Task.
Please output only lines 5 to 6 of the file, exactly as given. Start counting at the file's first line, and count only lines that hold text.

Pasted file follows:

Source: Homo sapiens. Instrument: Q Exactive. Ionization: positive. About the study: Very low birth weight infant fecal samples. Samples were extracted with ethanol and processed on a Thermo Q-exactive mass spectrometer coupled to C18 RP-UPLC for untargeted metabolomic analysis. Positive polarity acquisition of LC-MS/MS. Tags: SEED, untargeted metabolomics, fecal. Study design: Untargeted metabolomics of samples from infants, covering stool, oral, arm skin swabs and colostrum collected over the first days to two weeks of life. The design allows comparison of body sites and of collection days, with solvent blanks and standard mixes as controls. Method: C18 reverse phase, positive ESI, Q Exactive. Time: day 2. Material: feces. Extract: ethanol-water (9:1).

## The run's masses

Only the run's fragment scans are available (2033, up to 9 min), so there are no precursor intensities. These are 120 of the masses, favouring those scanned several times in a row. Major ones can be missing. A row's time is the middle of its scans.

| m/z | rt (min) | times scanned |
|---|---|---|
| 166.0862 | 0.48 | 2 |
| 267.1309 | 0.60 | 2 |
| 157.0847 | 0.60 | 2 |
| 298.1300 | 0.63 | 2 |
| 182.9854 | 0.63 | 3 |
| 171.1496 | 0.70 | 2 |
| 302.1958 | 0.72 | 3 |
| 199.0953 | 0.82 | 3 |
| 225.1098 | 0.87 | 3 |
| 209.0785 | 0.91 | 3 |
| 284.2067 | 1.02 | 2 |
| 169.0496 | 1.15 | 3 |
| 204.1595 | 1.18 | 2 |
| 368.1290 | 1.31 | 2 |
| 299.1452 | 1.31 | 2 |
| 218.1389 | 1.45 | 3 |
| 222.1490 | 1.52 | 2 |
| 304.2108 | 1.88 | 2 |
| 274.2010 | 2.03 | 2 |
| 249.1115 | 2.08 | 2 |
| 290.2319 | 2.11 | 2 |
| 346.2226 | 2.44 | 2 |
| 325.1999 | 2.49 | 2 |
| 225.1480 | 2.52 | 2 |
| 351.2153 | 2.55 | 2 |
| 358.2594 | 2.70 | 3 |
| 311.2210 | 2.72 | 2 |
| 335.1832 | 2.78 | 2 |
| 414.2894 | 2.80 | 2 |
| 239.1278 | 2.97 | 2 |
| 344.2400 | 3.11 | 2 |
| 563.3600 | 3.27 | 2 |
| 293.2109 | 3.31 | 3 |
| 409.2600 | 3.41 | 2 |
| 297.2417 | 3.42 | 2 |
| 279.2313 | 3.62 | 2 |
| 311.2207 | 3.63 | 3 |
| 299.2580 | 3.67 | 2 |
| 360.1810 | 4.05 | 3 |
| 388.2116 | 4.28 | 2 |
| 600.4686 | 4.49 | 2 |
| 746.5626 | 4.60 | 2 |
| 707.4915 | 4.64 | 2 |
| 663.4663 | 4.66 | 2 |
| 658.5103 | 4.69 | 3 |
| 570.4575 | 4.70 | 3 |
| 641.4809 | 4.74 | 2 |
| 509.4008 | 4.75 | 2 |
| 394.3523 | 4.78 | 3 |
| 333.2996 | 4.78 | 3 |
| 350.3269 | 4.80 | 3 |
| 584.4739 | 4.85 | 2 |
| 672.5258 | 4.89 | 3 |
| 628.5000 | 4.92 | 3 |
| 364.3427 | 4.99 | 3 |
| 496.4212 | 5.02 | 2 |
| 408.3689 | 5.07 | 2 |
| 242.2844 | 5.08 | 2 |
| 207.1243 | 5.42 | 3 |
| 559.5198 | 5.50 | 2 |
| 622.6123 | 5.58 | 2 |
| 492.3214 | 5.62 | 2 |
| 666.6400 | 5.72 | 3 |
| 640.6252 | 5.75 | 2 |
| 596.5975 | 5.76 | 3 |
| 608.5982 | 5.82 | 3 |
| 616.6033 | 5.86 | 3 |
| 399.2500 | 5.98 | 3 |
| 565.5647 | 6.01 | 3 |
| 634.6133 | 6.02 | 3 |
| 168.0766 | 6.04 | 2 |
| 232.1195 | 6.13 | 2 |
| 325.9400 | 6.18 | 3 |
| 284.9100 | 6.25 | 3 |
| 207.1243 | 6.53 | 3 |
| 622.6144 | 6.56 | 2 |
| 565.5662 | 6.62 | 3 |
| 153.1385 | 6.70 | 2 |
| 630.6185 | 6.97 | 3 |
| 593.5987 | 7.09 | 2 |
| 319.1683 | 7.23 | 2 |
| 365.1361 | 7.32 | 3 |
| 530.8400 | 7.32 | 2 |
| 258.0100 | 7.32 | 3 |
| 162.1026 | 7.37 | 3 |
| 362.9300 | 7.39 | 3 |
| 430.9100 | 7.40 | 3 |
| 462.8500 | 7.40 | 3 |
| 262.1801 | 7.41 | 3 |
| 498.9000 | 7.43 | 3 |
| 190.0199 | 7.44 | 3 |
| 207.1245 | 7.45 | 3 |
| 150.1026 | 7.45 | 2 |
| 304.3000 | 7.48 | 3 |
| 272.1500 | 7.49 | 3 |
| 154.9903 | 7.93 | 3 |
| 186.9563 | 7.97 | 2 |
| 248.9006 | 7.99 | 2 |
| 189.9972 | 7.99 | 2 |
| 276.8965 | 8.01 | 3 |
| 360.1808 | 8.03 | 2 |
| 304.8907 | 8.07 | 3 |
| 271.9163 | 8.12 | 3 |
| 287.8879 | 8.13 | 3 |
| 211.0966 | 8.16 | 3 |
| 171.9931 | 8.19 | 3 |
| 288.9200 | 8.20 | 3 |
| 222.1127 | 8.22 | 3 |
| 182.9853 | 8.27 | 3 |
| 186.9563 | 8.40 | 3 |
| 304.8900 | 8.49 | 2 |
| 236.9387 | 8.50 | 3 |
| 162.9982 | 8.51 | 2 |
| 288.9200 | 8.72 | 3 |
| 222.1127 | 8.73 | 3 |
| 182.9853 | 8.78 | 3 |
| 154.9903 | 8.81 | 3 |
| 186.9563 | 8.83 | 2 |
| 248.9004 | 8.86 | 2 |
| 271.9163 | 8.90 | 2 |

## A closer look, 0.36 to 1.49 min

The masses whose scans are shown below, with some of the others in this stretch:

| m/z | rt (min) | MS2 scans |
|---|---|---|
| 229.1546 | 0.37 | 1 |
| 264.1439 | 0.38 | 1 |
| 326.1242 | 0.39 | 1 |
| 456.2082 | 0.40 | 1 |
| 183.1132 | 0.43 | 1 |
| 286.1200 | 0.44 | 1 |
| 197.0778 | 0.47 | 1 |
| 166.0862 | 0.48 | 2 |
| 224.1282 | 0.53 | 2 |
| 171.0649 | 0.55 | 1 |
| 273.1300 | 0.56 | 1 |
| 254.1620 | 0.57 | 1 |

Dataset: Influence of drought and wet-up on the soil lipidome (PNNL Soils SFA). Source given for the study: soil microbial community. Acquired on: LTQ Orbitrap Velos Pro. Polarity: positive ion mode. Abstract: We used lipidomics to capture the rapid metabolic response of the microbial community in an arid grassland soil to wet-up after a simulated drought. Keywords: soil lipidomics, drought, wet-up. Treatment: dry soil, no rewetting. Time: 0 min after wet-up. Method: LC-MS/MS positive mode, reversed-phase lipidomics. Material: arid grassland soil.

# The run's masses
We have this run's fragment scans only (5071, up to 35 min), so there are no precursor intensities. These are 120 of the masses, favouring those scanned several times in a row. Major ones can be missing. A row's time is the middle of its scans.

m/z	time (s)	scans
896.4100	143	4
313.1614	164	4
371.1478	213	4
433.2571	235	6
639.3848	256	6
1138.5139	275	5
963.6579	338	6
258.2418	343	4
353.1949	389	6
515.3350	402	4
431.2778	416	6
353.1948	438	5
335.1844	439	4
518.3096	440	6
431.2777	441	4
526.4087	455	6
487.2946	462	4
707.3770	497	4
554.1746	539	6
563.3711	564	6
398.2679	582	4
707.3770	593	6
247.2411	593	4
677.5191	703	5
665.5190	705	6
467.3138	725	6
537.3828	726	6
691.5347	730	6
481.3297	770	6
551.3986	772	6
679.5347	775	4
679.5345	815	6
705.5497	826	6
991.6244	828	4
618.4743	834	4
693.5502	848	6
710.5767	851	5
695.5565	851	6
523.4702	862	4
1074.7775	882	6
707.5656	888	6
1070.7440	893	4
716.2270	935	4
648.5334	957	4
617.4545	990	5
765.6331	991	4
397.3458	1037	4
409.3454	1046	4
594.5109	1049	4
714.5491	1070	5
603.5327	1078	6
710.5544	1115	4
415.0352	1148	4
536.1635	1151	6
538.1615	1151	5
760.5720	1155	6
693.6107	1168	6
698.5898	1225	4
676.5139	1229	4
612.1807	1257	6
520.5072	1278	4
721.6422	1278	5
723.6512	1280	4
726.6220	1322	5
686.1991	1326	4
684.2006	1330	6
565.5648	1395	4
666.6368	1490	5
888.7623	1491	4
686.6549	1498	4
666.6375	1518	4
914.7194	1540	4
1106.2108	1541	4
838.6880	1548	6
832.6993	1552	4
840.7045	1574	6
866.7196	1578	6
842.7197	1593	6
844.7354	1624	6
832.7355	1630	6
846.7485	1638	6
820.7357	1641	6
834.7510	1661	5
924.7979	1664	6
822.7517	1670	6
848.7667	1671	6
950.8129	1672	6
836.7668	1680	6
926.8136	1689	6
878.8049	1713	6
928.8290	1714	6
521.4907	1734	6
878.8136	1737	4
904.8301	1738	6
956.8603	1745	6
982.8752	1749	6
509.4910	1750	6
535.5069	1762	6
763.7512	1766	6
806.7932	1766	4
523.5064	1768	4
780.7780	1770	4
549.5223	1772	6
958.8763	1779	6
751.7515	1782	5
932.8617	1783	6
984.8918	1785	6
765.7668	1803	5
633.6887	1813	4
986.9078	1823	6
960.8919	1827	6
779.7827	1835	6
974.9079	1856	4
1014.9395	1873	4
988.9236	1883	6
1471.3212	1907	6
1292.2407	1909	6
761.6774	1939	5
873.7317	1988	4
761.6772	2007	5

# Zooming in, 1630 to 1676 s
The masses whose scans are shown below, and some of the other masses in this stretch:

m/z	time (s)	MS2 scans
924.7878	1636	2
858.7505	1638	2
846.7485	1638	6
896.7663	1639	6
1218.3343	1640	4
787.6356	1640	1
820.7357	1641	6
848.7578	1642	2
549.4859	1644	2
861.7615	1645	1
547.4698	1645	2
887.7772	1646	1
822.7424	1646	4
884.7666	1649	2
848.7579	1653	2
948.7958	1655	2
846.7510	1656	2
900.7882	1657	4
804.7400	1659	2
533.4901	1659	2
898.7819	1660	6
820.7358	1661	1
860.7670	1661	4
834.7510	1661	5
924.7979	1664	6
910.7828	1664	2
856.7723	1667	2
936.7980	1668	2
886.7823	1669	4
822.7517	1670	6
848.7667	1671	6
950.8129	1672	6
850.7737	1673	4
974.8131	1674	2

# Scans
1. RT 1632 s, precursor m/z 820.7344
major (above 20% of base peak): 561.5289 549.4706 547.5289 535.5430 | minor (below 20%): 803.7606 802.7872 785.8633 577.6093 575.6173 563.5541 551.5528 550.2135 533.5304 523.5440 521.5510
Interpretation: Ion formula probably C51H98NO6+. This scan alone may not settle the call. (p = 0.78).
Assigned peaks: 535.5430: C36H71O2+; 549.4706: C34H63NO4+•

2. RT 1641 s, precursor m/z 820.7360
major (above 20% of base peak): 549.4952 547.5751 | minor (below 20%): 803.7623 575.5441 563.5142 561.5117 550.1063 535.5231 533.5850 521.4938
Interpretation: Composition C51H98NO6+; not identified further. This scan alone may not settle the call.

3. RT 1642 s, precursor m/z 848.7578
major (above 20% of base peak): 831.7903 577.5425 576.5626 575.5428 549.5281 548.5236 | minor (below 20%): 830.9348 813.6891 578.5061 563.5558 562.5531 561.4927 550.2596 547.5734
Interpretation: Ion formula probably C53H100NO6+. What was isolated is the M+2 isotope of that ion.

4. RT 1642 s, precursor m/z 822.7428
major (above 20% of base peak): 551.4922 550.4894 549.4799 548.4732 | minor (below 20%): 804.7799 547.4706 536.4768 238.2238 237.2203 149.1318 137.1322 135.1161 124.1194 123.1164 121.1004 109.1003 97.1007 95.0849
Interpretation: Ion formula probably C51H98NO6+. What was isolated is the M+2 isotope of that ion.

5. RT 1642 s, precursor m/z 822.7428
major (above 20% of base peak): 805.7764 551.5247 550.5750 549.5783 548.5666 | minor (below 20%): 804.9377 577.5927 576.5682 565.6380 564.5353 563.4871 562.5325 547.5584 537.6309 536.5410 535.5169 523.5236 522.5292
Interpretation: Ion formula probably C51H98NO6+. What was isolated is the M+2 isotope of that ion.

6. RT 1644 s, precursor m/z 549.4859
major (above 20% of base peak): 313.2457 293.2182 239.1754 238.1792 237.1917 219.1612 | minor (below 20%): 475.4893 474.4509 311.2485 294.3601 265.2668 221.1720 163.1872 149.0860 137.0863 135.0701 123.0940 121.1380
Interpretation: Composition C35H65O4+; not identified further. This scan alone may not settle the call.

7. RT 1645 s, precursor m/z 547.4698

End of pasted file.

|---|---|---|
| 166.0862 | 0.48 | 2 |